The most frequently reported health outcomes were neurologic symptoms (40%), including headache and dizziness; respiratory symptoms (40%), including upper respiratory tract pain and irritation and dyspnea; and gastrointestinal symptoms (33%), including nausea and vomiting. Most (81%) symptoms were of low severity. The individual whose death was linked to bed-bug related insecticide had a series of preexisting medical conditions and was exposed to high levels of insecticide through atypical applications.6

The most common factors contributing to illness were excessive insecticide application, failure to wash or change pesticide-treated bedding, and inadequate notification of pesticide application. The majority of insecticide exposures were to pyrethroids and/or pyrethrins, and were in toxicity category III and are considered to be slightly toxic.

Among the cases of illnesses from bed bug-related insecticide, 12% were work-related. Of these, three illnesses involved workers who applied pesticides, including two pest control operators, of whom one was a certified applicator. Four cases involved workers who were unaware of pesticide applications (e.g., two carpet cleaners who cleaned an apartment recently treated with pesticides). Two cases involved hotel workers (a maintenance worker and a manager) who were exposed when they entered a recently treated hotel room, and two cases involved emergency medical technicians who responded to a scene where they found white powder thought to be an organophosphate pesticide.

To prevent future illness from bed bug-related insecticides, NIOSH recommends educating the public about effective bed bug management including:
•nonchemical methods to control bed bugs such as:
◦heating infested rooms to 118°F (48°C) for 1 hour or cooling rooms to 3°F (-16°C) for 1 hour by professional applicators ;
◦encasing mattresses and box springs with bed bug—excluding covers;
◦vacuuming, steaming, laundering, and disposing of infested items
•methods to prevent bed bug infestation (e.g., avoiding the purchase of used mattresses and box springs),
•prudent use of effective insecticides.
Those who choose to treat their bed bug infestation with insecticides should seek the services of a certified exterminator who uses an integrated pest management approach to avoid pesticide misuse. Those applying insecticides should follow product instructions for safe and appropriate use. Insecticide labels that are easy to read and understand also can help prevent illnesses associated with bed bug control.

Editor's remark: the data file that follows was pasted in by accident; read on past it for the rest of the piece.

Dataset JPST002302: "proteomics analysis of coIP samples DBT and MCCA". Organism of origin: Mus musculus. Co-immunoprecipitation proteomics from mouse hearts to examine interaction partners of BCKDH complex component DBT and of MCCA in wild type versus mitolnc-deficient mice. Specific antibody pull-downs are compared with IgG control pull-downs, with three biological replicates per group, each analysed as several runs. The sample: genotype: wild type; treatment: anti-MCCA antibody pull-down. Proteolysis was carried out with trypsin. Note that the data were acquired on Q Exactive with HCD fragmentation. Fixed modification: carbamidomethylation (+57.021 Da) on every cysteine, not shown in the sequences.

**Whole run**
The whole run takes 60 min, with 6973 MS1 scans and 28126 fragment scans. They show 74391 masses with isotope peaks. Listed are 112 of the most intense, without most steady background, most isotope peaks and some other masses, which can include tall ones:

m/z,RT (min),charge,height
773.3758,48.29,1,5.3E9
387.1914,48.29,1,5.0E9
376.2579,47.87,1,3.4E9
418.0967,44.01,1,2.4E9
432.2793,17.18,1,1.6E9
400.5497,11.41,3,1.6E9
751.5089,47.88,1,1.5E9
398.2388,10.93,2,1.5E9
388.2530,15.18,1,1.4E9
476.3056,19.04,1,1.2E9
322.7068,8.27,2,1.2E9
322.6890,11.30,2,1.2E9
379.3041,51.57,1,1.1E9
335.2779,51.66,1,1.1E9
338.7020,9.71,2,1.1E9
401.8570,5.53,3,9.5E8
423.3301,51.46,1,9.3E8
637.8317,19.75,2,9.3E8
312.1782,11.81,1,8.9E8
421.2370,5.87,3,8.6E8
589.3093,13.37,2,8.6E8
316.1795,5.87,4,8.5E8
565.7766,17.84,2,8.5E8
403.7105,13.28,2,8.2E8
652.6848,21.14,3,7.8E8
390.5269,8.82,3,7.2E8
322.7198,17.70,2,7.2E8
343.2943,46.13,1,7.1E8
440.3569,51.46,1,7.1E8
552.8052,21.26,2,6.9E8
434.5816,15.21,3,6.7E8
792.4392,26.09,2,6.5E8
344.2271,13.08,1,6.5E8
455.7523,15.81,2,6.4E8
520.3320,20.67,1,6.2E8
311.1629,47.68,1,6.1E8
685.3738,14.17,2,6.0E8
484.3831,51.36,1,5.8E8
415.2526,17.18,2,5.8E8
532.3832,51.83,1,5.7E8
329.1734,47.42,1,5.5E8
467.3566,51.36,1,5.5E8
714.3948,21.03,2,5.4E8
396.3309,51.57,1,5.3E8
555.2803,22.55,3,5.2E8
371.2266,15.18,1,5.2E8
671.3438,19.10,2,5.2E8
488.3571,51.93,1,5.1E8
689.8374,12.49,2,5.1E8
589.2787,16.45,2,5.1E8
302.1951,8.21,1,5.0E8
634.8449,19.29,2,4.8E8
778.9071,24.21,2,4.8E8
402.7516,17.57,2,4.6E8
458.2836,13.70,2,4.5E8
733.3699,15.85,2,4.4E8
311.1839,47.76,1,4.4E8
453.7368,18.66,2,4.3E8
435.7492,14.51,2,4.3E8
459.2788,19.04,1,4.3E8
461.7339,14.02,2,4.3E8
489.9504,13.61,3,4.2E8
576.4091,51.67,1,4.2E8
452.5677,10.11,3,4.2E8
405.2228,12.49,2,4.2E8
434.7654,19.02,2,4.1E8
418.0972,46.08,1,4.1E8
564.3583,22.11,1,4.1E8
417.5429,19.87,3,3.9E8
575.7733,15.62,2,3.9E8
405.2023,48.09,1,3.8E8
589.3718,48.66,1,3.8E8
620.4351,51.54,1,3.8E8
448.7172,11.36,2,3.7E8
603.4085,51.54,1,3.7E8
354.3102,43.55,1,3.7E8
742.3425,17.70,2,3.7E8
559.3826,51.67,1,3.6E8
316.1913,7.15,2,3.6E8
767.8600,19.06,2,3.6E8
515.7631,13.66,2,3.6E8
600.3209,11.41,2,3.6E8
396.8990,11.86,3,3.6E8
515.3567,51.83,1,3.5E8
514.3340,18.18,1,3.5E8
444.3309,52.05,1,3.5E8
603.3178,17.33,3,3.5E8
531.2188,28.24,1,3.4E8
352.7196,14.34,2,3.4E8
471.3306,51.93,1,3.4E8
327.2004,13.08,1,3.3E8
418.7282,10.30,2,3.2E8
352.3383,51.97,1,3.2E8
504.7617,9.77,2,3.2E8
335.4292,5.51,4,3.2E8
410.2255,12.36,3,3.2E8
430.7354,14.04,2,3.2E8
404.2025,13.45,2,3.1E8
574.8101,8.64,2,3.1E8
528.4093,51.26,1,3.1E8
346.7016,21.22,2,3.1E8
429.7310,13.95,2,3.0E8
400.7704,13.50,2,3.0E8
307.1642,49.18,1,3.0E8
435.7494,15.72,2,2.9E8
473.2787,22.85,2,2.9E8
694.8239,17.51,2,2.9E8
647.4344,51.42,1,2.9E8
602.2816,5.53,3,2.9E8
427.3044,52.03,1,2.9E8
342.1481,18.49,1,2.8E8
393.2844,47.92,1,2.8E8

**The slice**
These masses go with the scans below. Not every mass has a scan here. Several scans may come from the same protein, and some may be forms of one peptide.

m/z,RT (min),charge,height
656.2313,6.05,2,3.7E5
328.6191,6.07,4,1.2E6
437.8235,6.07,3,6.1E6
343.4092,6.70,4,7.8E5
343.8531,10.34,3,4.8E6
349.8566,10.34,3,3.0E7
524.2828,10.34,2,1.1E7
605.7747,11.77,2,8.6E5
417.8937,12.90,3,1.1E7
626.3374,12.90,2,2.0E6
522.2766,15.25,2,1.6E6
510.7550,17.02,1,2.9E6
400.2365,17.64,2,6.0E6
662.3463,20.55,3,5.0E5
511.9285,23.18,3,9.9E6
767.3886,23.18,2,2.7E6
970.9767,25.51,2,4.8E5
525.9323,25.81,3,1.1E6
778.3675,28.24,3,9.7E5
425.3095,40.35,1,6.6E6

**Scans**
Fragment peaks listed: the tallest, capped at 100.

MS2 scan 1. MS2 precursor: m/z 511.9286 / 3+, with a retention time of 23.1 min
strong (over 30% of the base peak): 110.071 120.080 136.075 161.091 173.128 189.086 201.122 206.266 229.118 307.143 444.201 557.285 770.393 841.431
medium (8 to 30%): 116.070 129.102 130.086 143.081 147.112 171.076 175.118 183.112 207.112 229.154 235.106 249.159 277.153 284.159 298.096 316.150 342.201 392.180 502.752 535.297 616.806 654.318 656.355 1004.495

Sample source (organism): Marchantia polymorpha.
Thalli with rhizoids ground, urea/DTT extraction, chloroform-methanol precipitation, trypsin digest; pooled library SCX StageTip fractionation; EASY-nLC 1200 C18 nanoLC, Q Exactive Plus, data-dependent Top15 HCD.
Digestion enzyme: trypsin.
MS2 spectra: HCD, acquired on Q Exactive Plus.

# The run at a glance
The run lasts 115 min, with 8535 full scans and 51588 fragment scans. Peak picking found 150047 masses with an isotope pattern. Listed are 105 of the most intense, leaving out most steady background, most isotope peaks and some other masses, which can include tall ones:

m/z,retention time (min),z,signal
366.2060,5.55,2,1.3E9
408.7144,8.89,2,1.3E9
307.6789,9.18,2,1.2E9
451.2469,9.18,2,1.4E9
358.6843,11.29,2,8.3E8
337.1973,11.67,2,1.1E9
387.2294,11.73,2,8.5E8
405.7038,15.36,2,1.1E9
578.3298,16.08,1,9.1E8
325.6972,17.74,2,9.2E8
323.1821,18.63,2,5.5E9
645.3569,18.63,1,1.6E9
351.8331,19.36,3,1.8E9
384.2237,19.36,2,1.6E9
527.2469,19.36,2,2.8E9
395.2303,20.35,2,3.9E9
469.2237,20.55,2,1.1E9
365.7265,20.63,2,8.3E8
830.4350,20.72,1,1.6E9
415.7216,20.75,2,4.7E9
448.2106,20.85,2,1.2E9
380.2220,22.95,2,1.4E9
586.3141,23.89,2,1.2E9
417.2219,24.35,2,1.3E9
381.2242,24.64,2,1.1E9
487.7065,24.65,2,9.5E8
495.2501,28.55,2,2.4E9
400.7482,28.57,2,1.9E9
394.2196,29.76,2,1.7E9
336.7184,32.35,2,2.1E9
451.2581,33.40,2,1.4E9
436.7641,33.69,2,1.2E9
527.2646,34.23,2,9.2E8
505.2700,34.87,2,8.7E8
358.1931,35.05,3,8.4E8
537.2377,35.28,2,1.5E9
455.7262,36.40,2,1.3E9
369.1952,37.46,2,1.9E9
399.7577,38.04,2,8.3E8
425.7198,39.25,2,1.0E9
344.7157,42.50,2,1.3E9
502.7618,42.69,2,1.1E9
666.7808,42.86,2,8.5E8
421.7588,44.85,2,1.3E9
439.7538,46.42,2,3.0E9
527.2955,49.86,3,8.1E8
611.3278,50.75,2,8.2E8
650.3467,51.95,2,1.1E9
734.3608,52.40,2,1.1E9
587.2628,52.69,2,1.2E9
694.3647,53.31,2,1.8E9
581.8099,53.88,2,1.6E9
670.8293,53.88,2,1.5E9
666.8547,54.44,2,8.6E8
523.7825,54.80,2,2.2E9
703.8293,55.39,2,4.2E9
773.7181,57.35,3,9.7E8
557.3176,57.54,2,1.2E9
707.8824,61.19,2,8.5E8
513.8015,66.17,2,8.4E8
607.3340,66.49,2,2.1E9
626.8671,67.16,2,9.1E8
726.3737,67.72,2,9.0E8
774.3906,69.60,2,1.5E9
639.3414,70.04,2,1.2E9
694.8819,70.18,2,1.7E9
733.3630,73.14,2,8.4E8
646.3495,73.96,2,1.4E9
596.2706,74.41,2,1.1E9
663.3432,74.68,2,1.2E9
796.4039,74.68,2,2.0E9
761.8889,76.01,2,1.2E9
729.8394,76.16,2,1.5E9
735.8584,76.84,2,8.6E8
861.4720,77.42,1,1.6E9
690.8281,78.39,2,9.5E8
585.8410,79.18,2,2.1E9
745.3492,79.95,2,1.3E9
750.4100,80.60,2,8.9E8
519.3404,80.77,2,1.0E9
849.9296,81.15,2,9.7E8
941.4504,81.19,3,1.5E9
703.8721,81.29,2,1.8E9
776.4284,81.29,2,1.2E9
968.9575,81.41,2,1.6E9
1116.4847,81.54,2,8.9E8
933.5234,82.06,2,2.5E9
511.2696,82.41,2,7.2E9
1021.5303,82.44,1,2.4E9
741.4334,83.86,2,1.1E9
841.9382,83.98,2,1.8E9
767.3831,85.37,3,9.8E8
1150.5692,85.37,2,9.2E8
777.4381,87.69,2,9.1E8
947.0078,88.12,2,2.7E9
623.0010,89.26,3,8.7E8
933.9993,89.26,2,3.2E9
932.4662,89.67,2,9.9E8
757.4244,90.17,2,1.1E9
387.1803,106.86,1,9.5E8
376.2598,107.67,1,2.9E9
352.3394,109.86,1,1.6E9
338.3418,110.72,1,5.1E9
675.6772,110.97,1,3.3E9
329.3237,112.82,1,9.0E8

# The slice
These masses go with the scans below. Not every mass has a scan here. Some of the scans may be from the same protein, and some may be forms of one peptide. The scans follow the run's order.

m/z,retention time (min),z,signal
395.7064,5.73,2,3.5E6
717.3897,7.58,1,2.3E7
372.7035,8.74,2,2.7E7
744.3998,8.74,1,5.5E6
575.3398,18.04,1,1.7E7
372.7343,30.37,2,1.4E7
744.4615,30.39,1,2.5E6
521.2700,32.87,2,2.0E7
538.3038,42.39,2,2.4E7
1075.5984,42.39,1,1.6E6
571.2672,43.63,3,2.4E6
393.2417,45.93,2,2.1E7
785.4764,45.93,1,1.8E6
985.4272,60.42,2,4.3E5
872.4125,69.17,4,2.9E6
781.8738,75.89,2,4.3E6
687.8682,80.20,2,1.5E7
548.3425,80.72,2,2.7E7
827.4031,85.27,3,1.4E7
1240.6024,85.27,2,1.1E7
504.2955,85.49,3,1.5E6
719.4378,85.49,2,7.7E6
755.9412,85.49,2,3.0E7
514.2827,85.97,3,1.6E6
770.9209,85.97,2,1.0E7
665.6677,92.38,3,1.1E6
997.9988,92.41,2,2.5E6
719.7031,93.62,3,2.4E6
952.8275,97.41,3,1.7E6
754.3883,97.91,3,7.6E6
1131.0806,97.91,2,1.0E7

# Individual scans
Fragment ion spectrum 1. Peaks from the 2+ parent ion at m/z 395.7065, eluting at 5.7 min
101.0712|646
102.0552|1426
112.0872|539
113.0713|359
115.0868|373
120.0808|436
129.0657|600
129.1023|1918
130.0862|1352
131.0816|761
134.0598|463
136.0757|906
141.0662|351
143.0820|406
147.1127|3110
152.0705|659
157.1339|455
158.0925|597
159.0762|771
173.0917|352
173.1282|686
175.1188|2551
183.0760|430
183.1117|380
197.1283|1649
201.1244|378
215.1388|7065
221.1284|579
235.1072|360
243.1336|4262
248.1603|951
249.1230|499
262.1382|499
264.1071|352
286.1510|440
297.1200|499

If individuals develop an illness from exposure to bed-bug related insecticides, they should consult their personal physician or the poison control center (1-800-222-1222) and mention that the insecticide exposure occurred while attempting to eliminate bed bugs.

If bed bugs are a problem where you live or work, be bright in your fight and don't let the bed bugs bite!
—John Howard, M.D., Naomi Hudson, Dr.P.H., M.P.H., Geoffrey Calvert, M.D., M.P.H., and F.A.C.P.
Dr. Howard is the Director of the National Institute for Occupational Safety and Health
Dr. Hudson is an Epidemic Intelligence Service Officer at NIOSH
Dr. Calvert is a Team Leader and Senior Medical Epidemiologist in the NIOSH Division of Surveillance, Hazard Evaluations, and Field Studies

1.Just Try to Sleep Tight. The Bed Bugs Are Back. New York Times, Nov. 27, 2005, p. A-1.
2.Pinto et al, Bed Bug Handbook: The Complete Guide to Bed Bugs and Their Control. Mechanicsville, Md.: Pinto & Associates, 2007, p. 2
3.Pinto et al, pp. 36-41; U.S. Environmental Protection Agency, Bed Bug Information.
4.Joint Statement on Bed Bug Control in the United States from the U.S. Centers for Disease Control and Prevention [CDC] and the U.S. Environmental Protection Agency [EPA]
5.The Cost of Bed Bugs, Business Week, Nov. 8, 2007.
6.Centers for Disease Control and Prevention. Acute Illnesses Associated With Insecticides Used to Control Bed Bugs - Seven States, 2003-2010. Morbidity and Mortality Weekly Report, September 23, 2011 / 60(37);1269-1274.
Posted 9/29/2011 at 11:00 am

open here please:
CDC NIOSH Science Blog: Bed bugs, pesticides, and illnesses

No hay comentarios:

Publicar un comentario